Latvia has signed a memorandum of understanding with NATO’s Allied Command Transformation (ACT) to test several military systems within a “tactical 5G bubble.”
Scheduled in October, the so-called operational technology exploration aims to evaluate 5G’s ability to provide ultra-reliable and low-latency connections for improved situational awareness on the battlefield.
It will also be used to see if the network can enhance the lethality of troops in future conflicts.
According to the Latvian Ministry of Defense, the trial will see the use of virtual and augmented reality, unmanned vehicles, sensors, and other military applications.
“In signing this agreement, NATO will have the opportunity to validate new concepts and develop requirements in an operational environment that will support NATO’s digital transformation and multi-domain operations ambitions,” ACT official Guy Robinson said.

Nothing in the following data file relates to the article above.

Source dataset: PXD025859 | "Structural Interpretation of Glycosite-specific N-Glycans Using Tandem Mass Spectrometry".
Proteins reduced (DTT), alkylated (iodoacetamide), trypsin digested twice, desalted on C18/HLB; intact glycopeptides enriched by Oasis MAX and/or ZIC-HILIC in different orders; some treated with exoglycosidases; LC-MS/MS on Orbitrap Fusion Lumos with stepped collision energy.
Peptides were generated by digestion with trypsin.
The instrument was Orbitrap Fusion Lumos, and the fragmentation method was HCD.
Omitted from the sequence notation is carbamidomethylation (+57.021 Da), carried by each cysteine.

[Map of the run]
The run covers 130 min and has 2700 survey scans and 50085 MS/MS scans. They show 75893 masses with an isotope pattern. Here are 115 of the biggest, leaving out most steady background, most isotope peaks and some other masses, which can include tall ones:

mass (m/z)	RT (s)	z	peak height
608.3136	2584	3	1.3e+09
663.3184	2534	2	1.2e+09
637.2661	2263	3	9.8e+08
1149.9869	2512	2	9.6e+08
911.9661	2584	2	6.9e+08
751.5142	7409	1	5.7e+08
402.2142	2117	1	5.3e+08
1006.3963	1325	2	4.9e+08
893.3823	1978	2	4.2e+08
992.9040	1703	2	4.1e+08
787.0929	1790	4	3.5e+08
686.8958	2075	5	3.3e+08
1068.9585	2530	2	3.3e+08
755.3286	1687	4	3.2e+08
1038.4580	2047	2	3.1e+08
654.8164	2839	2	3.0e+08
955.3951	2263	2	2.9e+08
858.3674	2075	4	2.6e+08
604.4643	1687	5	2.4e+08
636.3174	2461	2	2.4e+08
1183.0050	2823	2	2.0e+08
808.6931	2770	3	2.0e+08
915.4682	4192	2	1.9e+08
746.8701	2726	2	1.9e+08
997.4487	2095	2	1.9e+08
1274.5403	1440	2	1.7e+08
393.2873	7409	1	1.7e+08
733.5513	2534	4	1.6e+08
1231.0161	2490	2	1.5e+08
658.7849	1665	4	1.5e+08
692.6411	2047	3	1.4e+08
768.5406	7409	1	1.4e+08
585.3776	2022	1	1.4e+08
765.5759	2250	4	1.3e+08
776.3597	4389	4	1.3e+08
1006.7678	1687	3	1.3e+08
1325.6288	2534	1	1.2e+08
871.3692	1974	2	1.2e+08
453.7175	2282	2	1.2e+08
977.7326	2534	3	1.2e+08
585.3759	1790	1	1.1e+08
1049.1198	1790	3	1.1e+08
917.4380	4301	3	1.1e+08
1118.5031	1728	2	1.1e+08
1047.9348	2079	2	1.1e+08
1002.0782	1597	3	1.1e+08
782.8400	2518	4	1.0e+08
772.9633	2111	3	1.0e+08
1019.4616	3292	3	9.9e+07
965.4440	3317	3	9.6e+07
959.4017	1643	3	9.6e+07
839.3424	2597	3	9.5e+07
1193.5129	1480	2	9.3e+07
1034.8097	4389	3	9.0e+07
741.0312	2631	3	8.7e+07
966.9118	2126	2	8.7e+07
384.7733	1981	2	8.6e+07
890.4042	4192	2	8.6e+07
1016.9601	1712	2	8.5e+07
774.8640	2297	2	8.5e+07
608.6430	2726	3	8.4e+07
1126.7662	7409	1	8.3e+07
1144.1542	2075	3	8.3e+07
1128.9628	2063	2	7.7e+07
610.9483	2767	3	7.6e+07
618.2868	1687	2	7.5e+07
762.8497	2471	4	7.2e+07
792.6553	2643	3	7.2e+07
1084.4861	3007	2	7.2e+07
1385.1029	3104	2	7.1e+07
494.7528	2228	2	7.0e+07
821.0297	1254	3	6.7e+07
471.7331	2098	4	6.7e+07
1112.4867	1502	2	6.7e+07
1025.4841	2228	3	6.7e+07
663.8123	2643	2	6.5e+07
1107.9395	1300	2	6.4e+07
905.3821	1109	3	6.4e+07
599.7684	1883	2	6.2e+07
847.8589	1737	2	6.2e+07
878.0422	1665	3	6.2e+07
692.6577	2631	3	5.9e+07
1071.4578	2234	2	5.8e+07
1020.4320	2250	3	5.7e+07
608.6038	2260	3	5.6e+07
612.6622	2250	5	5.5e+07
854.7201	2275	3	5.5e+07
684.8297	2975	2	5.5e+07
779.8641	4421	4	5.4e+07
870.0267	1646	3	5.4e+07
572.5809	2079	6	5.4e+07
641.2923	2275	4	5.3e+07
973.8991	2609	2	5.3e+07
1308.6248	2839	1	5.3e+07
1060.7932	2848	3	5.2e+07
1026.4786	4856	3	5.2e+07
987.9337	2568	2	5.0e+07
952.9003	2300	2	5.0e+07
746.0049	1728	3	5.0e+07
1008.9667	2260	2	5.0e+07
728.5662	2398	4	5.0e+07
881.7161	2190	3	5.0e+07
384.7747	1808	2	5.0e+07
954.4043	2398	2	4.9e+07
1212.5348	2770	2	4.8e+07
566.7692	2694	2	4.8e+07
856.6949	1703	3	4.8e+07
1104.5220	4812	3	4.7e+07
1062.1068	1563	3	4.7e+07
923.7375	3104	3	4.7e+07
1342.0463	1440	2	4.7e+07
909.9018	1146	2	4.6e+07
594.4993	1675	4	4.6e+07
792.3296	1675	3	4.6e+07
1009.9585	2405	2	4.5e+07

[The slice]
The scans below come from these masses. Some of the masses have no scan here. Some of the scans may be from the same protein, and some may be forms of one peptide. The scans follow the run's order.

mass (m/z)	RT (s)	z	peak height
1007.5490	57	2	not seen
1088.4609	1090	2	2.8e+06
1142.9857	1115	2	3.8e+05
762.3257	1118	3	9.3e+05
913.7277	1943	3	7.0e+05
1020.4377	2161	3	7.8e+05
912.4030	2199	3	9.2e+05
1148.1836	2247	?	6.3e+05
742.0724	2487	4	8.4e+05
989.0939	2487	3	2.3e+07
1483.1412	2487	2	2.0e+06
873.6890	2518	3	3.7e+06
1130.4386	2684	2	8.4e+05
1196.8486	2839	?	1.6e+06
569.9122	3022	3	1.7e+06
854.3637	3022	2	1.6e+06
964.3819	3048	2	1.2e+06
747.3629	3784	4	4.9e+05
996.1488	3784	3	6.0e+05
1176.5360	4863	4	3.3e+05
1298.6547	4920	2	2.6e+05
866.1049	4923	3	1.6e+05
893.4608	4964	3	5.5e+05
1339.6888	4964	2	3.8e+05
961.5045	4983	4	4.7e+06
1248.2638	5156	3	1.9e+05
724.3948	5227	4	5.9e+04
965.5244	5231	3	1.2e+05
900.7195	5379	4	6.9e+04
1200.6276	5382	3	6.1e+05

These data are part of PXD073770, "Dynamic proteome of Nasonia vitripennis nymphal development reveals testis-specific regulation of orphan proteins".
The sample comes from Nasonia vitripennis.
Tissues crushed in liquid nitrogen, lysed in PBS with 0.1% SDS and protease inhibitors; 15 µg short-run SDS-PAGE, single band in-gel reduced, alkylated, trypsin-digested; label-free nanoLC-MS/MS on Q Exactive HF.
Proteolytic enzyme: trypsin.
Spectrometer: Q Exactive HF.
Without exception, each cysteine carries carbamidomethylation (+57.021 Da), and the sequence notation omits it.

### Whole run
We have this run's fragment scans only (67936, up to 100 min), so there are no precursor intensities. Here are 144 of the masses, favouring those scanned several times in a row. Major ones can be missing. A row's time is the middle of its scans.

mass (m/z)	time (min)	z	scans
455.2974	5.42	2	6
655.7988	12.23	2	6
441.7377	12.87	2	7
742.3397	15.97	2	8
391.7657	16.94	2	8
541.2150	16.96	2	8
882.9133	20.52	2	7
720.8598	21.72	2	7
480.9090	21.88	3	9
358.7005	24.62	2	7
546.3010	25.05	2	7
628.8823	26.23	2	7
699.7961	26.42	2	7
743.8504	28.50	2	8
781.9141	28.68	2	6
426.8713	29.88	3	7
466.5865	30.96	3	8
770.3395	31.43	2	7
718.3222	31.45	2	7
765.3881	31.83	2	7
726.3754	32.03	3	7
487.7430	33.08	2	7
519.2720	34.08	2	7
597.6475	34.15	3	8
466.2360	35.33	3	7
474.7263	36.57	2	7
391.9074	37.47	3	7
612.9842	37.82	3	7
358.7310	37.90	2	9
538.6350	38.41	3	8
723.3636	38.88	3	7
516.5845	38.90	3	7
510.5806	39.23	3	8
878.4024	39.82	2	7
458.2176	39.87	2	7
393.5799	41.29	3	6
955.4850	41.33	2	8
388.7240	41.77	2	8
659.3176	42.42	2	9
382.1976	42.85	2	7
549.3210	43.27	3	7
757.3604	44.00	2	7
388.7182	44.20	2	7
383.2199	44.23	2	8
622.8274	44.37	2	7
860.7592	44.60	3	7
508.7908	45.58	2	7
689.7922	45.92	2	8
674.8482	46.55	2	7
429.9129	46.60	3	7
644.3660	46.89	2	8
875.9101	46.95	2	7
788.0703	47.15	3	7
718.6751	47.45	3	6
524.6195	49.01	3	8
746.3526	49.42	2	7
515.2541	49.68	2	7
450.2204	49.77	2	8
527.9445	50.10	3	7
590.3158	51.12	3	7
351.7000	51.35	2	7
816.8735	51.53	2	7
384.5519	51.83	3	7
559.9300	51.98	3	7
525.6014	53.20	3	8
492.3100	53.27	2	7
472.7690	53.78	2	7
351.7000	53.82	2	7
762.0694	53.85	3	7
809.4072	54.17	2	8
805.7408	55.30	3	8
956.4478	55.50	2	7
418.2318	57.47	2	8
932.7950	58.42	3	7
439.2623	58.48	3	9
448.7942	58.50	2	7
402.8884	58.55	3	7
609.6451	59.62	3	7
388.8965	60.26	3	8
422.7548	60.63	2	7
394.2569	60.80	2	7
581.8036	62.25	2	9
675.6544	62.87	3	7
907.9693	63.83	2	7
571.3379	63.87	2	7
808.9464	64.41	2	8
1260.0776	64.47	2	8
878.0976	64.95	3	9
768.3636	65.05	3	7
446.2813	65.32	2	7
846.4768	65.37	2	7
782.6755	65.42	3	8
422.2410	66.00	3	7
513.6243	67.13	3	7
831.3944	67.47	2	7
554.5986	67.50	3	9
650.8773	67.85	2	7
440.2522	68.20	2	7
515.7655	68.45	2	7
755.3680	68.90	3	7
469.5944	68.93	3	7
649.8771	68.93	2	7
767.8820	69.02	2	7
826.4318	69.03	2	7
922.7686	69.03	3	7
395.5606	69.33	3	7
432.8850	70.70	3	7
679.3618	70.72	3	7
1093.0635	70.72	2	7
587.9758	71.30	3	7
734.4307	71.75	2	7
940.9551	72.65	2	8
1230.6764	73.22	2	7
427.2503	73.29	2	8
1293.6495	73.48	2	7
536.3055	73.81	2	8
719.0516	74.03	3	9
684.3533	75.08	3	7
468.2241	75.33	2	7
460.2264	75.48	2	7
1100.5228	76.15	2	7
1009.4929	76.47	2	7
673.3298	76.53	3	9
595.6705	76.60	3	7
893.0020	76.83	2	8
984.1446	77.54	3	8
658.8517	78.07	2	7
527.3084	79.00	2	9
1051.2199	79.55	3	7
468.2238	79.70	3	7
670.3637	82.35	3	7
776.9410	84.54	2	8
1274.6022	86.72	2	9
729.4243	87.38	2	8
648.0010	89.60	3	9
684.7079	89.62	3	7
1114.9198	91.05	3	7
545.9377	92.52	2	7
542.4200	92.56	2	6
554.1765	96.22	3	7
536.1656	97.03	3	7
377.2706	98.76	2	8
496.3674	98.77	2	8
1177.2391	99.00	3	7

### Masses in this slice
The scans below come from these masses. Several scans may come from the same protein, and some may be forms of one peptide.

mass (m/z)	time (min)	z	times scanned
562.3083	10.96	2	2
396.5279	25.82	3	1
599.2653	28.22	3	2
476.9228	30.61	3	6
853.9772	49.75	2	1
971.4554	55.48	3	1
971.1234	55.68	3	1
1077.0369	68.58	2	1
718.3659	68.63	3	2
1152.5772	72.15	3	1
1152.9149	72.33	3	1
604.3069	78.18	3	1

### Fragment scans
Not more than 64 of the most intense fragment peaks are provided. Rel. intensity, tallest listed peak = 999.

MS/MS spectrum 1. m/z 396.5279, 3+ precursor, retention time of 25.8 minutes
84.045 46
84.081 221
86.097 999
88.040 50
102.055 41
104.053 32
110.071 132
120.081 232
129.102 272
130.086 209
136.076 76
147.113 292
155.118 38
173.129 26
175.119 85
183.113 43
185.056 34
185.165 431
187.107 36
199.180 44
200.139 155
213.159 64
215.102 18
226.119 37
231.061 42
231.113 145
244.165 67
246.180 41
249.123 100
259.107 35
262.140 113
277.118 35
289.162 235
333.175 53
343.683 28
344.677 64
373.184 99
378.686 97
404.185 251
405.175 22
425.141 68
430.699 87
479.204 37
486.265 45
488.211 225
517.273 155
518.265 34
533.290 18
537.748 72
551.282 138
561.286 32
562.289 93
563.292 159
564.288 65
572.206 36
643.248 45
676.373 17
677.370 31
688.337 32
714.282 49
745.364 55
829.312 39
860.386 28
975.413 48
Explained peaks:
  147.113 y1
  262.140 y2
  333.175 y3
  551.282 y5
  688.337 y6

The experiment will utilize Riga’s 5G test environment for defense innovations at the Ādaži military base.
In preparation for the October event, NATO gathered a team of experts in June to refine potential scenarios and technical execution.
They also visited the Adazi 5G military testbed to inspect all physical infrastructure that could be useful for the upcoming experiment.
Additionally, the team conducted system interconnectivity tests to ensure smooth operation of the “5G bubble.”
In November last year, Latvia also organized a five-day trial involving augmented and virtual reality software integrated with 5G mobile telecommunications technologies.
The experiment allowed operators to grasp technical skills, such as remote piloting of military vehicles and receiving faster infantry support from hundreds of kilometers away.